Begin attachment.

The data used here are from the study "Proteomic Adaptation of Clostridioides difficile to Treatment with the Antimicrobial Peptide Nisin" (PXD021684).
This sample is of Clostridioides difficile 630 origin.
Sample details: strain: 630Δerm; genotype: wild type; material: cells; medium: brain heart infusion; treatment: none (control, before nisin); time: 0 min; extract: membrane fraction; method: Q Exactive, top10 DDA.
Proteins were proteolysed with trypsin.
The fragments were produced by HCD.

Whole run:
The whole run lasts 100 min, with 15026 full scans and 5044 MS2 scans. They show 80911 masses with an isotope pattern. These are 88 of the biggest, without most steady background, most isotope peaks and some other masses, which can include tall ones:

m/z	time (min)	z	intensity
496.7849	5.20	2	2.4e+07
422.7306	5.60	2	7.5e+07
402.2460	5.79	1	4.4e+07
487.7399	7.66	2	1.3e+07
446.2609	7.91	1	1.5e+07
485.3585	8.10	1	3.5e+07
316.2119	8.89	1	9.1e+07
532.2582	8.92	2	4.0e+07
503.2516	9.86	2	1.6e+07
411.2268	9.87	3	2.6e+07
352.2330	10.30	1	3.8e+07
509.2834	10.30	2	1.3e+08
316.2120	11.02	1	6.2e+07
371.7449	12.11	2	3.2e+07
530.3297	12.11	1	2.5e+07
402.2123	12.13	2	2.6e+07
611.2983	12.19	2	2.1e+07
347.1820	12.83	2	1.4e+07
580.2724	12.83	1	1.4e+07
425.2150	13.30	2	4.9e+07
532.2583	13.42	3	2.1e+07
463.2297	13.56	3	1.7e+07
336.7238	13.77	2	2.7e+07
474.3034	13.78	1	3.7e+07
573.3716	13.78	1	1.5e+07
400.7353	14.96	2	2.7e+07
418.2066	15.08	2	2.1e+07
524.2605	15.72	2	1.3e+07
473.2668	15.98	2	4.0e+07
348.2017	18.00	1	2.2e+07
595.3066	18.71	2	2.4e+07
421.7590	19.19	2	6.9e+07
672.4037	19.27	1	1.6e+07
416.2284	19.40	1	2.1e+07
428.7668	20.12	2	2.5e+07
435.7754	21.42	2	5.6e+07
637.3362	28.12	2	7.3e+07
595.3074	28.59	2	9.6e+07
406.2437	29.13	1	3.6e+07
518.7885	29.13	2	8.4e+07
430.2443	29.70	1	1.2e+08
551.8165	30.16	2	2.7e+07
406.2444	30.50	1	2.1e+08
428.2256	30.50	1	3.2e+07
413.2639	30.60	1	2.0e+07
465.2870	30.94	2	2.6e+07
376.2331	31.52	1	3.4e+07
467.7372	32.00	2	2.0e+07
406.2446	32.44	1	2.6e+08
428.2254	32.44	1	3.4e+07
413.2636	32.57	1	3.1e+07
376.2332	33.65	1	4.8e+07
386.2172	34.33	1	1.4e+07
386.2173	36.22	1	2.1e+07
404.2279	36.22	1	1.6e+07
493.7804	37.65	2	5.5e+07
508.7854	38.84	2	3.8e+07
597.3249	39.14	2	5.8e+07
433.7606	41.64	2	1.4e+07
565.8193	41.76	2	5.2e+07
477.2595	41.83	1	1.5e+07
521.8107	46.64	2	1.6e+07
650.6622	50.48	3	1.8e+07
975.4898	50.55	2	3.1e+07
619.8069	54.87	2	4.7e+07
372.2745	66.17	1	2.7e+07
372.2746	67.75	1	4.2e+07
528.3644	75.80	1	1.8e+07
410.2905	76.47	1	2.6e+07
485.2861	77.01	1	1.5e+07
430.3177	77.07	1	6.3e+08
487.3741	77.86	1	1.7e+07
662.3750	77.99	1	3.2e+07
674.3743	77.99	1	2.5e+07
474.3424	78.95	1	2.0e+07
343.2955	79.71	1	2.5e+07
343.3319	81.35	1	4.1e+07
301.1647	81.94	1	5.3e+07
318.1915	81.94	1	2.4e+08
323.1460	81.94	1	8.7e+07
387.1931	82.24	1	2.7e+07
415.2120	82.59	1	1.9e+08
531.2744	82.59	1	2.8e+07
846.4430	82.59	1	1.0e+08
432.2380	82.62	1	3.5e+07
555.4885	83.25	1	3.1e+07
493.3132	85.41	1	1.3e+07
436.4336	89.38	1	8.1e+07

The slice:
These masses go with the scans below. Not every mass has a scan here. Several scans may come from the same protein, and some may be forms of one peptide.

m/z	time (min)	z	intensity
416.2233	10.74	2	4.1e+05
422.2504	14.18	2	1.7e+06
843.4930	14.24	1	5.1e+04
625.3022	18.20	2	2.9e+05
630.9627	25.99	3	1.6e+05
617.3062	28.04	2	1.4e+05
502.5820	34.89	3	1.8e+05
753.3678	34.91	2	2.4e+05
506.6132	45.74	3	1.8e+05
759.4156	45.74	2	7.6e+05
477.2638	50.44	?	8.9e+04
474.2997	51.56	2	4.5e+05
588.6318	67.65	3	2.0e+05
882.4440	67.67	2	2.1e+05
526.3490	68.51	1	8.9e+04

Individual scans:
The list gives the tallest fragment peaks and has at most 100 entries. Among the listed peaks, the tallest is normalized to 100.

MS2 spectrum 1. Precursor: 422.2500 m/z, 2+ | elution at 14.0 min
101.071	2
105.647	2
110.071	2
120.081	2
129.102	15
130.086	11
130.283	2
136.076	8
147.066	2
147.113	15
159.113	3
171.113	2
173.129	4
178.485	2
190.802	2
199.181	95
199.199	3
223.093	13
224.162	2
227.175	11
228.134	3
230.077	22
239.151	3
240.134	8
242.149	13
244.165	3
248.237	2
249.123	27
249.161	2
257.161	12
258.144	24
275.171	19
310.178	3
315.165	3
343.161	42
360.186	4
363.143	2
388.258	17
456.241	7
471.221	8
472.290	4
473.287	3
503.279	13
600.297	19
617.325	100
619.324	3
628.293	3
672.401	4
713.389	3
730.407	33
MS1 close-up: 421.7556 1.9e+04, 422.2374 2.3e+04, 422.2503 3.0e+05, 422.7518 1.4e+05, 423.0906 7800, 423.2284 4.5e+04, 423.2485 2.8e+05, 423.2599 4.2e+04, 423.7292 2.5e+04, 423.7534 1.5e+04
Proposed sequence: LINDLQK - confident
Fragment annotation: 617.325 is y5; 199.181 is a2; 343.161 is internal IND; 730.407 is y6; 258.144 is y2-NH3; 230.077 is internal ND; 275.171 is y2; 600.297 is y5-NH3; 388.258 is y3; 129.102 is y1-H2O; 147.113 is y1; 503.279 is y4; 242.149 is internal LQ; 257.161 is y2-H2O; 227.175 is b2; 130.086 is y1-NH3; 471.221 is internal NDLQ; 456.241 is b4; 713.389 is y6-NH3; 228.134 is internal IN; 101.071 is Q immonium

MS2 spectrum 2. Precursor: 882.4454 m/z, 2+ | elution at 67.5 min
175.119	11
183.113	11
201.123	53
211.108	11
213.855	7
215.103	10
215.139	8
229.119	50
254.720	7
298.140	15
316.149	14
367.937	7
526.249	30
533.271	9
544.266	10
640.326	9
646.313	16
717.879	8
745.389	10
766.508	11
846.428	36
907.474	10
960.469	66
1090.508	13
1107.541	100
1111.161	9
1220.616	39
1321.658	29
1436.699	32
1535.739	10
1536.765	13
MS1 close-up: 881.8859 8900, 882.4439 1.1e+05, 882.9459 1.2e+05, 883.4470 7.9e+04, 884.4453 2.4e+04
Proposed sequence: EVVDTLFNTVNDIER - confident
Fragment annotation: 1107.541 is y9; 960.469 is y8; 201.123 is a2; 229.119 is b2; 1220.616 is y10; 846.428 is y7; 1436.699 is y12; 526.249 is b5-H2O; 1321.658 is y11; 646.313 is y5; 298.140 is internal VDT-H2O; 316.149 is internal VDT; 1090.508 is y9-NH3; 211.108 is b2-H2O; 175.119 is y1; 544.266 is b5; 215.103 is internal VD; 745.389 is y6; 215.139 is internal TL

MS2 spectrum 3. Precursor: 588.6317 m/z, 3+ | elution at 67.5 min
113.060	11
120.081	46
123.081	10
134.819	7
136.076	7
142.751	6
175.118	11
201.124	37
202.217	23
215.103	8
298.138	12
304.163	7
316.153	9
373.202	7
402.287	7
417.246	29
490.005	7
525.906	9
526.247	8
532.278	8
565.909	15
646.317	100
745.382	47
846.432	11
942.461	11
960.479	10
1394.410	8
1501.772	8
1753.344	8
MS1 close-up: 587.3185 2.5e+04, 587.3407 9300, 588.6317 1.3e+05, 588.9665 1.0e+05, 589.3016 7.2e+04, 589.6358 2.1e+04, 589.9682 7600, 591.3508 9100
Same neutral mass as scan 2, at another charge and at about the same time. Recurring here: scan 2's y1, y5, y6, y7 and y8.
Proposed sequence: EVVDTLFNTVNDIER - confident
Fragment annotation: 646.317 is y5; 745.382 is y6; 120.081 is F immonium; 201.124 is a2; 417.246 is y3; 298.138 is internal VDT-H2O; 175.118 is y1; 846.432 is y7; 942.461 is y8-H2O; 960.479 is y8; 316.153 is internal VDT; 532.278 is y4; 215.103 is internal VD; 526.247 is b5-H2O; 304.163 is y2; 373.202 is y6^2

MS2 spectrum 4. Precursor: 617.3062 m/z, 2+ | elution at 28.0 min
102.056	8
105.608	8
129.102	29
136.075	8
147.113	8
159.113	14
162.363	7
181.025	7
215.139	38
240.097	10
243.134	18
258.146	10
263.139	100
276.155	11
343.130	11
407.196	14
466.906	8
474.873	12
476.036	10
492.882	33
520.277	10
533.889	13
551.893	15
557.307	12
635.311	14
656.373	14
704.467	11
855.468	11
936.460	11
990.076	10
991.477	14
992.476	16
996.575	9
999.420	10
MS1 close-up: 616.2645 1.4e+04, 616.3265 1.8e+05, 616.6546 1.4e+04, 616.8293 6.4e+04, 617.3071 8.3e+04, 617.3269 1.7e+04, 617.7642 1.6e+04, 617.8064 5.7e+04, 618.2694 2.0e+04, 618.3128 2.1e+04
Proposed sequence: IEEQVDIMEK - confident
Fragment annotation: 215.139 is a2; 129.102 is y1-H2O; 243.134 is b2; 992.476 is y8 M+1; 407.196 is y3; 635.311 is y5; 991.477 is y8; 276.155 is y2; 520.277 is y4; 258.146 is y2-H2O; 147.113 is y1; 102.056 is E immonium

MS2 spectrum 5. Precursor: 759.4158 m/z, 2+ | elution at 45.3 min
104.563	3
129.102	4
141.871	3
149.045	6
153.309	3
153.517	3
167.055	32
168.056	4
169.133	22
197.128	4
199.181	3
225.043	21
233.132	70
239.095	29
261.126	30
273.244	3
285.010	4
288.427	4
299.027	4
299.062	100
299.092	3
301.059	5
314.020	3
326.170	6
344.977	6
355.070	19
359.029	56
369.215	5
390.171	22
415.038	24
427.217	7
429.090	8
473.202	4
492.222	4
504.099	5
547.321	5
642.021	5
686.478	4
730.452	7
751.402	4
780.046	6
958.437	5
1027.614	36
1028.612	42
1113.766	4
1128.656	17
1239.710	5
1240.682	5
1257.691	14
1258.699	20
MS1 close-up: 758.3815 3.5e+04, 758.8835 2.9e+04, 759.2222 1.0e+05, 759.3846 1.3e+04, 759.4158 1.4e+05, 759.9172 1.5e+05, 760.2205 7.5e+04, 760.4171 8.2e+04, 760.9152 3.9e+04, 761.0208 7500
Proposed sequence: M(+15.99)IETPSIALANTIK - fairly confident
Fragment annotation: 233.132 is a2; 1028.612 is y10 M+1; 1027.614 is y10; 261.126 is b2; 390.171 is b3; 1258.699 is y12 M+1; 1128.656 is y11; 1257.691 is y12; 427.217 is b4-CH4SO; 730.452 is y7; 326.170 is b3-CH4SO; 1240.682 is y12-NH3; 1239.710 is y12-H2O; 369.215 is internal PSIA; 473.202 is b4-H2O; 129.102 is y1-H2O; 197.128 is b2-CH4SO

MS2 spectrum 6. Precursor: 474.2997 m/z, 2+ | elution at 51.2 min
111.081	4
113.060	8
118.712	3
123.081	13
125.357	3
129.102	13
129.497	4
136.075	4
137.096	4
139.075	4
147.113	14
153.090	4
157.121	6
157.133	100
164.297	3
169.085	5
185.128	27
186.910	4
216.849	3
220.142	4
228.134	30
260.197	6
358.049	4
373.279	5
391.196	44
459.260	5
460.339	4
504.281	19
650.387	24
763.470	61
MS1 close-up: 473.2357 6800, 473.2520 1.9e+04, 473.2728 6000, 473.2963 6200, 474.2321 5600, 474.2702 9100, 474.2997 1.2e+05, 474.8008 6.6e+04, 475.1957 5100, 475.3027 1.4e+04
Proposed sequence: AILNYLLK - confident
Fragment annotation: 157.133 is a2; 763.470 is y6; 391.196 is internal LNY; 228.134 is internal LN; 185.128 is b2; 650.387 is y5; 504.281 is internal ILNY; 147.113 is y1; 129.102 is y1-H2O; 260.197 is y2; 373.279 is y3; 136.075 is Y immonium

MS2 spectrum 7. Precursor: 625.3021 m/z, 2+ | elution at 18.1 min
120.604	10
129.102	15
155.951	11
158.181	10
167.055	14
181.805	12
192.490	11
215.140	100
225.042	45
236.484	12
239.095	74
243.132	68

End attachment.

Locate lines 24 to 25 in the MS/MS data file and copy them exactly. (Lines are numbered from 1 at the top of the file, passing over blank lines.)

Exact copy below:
402.2123	12.13	2	2.6e+07
611.2983	12.19	2	2.1e+07